A plant disease is traditionally defined as a deviation from normal physiological functioning that is harmful to a plant (Manners, 1993). Biotic factors or stressors such as pests or pathogens and abiotic factors such as low tempera-ture, air pollution, or nutrient deficiency, may cause plant diseases. Infectious plant diseases are caused by pathogens, such as fungi, bacteria, and viruses. As part of a larger pro-ject to develop ontologies that describe both biotic and abi-otic plant stresses, we are developing a plant disease exten-sion (IDOPlant) of the Infectious Disease Ontology (IDO) (Cowell & Smith, 2010) as a reference ontology for plant disease. The goals are to provide plant scientists with the means to identify genomic and genetic signatures of host-pathogen interactions, resistance, or susceptibility, and to help agronomists and farmers by developing tools to identi-fy disease phenotypes and gather epidemiological statistics.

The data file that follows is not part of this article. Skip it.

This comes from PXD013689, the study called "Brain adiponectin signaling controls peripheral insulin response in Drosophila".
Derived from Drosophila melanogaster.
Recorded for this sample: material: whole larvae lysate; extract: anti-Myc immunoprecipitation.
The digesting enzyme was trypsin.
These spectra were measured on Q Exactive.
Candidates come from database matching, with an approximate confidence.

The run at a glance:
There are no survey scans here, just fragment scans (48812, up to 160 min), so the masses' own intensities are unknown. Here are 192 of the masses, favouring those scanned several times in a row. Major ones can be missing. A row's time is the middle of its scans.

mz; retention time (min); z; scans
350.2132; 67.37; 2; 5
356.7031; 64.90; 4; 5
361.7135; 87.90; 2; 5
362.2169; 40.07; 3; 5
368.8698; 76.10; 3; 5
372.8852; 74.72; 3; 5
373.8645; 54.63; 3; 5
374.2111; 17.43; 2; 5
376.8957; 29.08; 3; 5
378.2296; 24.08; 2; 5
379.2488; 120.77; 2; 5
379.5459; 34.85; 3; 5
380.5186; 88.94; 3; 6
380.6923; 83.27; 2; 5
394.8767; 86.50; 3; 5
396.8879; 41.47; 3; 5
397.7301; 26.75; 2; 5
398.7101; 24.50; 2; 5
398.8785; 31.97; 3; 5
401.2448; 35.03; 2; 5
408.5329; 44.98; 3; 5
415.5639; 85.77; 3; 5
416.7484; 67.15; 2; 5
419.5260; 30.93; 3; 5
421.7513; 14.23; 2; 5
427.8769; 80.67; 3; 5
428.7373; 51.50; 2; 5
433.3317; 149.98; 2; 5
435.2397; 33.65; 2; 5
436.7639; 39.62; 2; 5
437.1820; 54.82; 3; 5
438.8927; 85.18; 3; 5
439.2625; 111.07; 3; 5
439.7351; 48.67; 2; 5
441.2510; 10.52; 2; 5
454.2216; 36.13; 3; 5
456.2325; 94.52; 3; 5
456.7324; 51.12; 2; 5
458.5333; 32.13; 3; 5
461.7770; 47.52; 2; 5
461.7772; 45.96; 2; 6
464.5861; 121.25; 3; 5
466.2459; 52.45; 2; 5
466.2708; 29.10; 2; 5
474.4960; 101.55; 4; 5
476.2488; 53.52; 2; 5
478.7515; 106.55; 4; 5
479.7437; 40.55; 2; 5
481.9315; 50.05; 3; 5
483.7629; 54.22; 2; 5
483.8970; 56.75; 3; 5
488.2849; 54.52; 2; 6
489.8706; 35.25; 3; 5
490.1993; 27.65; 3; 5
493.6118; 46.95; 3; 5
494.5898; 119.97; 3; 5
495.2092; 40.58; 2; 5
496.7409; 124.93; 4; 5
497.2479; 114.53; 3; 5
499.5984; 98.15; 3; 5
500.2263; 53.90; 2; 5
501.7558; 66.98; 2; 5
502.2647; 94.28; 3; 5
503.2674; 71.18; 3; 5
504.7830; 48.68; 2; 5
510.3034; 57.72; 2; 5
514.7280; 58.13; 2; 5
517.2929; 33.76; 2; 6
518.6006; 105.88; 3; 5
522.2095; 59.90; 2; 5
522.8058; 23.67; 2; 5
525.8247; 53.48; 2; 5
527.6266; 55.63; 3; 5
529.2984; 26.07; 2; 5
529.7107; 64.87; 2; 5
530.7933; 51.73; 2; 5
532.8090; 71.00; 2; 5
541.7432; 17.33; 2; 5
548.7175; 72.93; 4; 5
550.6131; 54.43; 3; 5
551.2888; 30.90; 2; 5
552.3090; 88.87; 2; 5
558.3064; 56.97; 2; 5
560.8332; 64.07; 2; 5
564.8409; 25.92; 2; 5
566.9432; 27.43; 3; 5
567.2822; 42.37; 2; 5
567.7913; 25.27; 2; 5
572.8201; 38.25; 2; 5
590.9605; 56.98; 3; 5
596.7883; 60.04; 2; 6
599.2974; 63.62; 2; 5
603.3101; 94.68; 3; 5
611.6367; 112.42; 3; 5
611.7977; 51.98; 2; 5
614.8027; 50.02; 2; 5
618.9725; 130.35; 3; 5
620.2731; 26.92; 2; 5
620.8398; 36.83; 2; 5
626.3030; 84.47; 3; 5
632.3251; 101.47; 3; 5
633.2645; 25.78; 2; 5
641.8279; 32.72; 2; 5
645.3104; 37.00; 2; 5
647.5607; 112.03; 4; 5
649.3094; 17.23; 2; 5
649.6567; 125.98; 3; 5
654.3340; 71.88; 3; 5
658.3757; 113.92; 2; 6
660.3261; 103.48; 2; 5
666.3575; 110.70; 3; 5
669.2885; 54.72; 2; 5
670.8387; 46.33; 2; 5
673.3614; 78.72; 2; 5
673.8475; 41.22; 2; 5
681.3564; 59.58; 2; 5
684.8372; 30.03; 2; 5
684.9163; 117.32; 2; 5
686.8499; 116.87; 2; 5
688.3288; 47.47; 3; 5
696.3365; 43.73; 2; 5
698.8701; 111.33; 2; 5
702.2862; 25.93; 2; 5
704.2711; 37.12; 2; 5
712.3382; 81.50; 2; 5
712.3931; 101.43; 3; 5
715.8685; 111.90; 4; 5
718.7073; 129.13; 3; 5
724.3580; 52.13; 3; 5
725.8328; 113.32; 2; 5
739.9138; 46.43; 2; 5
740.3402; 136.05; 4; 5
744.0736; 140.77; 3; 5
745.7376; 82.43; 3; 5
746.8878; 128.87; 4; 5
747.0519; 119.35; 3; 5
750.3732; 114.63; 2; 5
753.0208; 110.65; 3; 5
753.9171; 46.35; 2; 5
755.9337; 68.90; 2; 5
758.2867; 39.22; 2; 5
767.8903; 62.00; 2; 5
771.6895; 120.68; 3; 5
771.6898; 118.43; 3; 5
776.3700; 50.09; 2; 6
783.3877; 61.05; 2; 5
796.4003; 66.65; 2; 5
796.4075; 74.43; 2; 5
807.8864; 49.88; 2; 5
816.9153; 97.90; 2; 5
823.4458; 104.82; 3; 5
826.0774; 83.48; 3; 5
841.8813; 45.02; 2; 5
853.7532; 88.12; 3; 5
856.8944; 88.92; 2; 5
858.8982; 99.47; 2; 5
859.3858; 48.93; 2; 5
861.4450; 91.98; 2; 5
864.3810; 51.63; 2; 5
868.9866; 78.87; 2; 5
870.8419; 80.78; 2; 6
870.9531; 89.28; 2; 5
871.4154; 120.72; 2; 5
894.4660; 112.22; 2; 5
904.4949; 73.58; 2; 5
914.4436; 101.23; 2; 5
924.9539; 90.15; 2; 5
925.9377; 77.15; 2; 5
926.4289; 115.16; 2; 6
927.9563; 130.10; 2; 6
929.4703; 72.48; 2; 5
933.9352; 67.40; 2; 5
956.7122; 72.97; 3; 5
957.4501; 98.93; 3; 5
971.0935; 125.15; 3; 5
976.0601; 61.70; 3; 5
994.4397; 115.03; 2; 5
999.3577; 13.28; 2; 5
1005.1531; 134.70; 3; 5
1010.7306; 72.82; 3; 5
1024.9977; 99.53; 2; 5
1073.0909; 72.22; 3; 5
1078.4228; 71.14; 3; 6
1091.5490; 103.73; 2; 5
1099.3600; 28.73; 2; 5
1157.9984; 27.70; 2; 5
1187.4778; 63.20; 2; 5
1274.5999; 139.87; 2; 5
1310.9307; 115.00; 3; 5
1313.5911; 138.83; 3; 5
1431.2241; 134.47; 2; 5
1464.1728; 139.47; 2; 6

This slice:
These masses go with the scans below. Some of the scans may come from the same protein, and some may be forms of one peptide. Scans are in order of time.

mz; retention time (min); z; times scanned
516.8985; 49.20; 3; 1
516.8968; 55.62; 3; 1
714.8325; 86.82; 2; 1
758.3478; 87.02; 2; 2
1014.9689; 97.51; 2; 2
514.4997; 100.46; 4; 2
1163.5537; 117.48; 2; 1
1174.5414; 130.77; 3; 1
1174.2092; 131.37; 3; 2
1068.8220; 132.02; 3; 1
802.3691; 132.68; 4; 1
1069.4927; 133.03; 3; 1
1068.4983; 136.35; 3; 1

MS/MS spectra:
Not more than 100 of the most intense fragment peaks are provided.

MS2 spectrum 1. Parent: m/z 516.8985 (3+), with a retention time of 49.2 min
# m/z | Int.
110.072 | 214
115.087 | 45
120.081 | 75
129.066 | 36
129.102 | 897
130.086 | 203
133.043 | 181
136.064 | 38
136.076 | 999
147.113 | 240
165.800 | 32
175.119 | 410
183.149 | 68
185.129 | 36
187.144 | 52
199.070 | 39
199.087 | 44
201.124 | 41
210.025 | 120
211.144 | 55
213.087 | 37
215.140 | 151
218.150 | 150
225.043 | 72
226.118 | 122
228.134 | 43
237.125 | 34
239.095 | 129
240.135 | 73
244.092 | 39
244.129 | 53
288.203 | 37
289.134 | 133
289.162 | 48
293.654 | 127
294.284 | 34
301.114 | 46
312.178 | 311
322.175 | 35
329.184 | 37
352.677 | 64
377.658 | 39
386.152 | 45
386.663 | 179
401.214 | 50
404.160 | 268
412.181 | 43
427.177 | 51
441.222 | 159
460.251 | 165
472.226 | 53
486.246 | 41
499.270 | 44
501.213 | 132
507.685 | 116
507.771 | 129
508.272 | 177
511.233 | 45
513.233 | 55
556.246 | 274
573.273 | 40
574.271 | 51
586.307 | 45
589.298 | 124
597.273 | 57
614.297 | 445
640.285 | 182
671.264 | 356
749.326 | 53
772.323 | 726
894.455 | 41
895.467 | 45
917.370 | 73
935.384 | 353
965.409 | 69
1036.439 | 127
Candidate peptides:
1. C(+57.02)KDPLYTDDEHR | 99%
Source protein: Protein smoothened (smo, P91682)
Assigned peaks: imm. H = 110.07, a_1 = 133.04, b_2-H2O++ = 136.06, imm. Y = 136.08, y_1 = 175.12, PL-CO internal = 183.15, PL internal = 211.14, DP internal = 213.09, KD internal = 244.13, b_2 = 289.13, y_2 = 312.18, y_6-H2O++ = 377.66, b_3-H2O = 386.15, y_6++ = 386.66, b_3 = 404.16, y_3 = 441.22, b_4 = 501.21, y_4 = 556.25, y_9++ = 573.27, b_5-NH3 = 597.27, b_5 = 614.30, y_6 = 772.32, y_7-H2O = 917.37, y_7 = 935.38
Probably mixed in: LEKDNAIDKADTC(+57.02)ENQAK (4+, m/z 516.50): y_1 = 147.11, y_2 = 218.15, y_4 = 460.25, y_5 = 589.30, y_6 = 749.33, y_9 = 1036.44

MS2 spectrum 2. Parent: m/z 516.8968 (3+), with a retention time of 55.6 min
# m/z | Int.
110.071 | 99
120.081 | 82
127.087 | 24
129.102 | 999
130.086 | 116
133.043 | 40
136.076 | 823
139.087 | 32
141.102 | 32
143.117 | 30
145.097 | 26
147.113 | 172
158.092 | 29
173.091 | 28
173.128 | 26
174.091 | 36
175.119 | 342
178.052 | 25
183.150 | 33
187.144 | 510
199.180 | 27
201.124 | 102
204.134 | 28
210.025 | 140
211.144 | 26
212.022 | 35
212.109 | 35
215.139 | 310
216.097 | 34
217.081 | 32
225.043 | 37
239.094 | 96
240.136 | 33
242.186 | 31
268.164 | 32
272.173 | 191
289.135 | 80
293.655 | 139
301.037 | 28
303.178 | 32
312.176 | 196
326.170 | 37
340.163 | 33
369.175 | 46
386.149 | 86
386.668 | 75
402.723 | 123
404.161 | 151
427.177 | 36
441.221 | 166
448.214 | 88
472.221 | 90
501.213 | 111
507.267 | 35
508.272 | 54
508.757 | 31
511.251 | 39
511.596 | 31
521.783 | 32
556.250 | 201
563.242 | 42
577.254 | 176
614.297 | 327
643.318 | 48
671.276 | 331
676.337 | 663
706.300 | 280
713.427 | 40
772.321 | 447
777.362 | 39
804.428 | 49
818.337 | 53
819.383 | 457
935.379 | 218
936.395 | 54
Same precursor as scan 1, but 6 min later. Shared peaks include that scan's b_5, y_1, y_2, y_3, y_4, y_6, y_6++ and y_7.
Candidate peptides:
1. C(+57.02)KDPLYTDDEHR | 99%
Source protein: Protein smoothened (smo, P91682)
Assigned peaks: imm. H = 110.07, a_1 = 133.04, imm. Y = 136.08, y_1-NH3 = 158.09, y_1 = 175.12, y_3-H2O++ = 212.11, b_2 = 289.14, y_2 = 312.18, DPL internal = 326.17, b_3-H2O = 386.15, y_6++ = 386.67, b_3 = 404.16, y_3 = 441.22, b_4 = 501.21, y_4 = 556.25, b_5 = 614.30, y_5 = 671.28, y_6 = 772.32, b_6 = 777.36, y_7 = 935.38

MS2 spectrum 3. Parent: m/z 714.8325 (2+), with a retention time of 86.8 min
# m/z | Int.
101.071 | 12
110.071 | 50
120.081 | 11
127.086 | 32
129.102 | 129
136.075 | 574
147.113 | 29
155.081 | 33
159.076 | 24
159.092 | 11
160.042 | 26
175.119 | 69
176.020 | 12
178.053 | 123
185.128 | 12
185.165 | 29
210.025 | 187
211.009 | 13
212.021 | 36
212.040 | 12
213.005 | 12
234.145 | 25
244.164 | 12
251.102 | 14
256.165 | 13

IDOPlant will integrate and interoperate with member and candidate ontologies of the Open Biomedical Ontolo-gies (OBO) Foundry (Table 1), such as: the Plant Ontology (PO; describes the plant structures and the development stages at which infections happen or signs of disease are observed), the Plant Trait Ontology (TO; describes pheno-types or entities that are evaluated in plants, such as leaf color or grain yield), and the Gene Ontology (GO; describes